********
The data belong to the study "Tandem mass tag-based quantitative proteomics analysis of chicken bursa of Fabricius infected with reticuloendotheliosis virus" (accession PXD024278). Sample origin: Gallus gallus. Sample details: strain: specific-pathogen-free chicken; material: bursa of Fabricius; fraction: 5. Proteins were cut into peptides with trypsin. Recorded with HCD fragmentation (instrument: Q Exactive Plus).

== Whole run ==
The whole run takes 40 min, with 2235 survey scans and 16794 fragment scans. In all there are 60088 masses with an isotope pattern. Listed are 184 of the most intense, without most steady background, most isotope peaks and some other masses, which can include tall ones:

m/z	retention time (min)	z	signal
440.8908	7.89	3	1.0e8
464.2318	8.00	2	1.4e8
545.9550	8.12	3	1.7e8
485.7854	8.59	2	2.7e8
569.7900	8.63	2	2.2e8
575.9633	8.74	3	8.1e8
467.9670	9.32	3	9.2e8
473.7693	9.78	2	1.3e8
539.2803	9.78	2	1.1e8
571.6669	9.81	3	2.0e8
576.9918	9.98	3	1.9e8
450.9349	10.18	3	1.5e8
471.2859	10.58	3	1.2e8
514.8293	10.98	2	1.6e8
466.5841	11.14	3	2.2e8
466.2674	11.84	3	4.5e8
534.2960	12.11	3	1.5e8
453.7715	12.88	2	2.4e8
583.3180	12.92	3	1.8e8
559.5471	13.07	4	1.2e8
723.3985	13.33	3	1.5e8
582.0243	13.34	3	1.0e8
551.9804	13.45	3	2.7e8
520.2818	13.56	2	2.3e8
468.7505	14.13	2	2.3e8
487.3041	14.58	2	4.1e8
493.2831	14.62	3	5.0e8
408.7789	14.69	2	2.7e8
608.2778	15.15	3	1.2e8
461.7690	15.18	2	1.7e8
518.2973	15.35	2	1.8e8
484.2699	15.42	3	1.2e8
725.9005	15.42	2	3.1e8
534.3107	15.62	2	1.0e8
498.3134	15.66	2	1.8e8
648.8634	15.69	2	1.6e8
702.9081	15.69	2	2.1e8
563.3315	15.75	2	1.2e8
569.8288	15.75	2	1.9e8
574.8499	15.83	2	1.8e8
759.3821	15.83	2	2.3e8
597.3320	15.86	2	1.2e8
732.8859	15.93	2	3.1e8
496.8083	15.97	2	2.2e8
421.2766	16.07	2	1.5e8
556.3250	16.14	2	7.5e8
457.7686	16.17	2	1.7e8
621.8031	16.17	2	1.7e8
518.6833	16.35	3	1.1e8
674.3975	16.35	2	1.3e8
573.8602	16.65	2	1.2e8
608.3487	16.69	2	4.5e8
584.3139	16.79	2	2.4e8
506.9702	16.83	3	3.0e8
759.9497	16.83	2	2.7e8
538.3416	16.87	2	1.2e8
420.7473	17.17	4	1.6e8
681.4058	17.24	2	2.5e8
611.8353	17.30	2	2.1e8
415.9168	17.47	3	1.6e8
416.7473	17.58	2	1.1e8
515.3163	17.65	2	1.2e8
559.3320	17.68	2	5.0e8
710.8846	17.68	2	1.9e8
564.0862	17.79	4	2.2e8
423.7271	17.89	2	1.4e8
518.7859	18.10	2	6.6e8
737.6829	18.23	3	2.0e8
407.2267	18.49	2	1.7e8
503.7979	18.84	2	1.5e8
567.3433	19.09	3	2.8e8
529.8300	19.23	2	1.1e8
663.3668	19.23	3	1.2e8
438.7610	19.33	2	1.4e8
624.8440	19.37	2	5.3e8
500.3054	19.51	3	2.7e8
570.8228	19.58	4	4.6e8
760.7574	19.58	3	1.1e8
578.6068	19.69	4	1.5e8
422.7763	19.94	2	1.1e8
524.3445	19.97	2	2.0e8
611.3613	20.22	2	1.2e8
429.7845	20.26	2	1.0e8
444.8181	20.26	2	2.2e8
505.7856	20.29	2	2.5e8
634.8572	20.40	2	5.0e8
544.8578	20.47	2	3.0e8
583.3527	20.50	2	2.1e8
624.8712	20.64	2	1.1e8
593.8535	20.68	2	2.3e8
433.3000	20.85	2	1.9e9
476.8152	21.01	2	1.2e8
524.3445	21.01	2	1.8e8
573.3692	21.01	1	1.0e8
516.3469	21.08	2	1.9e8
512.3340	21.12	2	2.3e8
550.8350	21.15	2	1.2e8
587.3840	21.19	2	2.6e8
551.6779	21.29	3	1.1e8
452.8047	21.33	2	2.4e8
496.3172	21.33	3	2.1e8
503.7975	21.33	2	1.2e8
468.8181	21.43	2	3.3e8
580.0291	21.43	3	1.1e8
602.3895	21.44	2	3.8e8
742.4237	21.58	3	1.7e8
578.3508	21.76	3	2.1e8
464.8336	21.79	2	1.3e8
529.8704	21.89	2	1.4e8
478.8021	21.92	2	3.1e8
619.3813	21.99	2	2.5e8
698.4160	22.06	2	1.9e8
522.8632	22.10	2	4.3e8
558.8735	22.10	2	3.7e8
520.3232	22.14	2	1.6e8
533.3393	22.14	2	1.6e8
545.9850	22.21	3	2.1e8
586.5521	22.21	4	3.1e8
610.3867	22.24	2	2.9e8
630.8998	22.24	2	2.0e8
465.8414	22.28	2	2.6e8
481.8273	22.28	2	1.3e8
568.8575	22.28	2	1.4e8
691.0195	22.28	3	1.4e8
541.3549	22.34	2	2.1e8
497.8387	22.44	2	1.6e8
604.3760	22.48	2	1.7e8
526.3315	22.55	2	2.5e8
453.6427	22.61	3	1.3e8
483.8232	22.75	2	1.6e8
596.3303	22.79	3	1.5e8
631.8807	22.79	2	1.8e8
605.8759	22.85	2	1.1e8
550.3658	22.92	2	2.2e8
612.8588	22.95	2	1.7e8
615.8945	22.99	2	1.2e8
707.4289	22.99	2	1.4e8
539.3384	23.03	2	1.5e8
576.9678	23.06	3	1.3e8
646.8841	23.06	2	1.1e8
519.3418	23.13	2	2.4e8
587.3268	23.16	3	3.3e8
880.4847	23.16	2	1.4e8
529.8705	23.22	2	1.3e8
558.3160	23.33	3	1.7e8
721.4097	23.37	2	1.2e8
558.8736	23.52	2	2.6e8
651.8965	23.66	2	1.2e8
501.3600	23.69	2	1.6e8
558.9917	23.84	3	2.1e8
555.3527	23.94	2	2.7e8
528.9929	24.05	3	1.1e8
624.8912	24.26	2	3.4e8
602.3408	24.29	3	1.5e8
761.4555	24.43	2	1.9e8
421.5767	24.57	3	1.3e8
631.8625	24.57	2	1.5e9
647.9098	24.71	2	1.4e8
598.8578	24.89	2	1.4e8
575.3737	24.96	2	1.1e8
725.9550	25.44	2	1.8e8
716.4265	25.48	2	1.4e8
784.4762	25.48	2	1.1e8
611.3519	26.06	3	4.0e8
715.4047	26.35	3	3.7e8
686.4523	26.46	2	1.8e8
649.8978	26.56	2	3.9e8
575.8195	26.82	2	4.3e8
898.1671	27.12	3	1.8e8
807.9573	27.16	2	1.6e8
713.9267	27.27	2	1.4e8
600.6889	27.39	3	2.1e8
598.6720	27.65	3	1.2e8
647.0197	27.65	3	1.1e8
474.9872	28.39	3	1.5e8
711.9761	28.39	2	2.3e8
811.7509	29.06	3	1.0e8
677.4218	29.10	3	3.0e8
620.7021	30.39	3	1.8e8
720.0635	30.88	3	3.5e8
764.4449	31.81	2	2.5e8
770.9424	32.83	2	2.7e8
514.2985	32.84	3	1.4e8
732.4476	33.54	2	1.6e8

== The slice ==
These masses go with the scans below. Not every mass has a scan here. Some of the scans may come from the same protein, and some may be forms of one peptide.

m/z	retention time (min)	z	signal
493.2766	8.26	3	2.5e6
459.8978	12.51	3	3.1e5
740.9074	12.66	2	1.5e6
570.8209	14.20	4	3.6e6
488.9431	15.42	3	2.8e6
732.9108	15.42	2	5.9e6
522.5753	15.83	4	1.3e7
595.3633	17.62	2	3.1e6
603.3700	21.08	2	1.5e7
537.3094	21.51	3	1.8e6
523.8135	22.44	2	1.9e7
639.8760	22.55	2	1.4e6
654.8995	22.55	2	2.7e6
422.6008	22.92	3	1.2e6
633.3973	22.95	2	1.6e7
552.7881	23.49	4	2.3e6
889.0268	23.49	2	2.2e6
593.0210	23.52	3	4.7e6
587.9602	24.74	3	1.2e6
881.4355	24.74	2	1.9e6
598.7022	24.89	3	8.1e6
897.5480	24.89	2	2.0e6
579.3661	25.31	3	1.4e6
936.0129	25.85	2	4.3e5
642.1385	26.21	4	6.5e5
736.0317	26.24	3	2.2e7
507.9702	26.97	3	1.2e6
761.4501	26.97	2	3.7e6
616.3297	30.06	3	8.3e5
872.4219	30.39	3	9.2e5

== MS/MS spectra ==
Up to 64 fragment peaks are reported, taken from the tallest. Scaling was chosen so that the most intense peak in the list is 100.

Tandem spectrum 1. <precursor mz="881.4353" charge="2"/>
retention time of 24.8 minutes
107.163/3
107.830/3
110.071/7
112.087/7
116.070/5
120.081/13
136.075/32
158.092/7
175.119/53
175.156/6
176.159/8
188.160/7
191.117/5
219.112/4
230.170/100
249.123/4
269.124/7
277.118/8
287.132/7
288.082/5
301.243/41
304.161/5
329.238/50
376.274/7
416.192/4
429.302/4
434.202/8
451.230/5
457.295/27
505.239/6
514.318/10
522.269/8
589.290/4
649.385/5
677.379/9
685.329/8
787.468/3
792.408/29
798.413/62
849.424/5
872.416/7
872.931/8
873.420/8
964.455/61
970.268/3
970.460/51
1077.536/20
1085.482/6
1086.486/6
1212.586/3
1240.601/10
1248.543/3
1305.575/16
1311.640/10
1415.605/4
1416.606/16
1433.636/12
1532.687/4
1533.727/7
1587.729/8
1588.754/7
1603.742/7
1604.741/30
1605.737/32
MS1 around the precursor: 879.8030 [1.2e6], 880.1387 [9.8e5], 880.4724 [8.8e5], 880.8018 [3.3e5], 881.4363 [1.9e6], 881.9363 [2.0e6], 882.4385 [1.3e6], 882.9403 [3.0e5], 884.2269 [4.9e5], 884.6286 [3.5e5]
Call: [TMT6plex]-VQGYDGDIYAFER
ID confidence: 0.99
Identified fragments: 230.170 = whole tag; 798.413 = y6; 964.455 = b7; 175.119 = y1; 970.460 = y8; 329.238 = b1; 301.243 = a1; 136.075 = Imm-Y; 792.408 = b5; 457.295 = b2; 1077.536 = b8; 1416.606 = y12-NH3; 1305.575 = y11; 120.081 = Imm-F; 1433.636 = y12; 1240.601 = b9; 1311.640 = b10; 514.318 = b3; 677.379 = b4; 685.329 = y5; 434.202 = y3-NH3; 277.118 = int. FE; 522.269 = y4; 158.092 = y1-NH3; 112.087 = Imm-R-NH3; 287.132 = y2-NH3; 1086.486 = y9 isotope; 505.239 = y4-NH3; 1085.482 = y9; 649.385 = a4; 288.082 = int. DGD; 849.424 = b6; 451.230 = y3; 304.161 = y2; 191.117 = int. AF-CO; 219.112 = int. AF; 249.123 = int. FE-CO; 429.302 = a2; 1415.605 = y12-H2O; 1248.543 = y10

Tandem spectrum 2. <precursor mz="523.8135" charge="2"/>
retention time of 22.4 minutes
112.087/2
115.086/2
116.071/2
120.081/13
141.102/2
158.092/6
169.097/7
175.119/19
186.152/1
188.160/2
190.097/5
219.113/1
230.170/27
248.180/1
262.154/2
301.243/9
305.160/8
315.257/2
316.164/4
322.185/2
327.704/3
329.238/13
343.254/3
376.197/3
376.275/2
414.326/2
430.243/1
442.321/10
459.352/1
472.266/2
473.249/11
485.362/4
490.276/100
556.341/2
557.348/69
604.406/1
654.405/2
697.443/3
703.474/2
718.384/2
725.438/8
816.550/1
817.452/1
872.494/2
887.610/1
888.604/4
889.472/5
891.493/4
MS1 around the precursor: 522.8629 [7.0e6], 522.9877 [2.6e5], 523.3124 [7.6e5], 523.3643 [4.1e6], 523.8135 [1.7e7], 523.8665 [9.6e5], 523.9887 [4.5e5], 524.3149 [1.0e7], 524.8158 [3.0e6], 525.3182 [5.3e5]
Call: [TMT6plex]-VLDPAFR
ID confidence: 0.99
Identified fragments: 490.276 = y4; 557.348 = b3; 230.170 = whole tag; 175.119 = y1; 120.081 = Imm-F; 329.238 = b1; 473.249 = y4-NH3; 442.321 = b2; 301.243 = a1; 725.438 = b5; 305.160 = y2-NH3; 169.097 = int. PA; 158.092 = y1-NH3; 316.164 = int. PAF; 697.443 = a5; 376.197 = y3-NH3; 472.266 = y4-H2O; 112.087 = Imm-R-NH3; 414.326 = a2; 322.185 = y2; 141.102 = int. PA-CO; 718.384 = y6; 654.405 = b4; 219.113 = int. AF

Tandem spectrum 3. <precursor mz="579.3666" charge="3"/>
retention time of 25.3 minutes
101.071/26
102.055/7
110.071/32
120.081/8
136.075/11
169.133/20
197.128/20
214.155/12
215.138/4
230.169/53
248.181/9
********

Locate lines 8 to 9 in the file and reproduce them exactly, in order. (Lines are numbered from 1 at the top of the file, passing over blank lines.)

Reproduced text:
485.7854	8.59	2	2.7e8
569.7900	8.63	2	2.2e8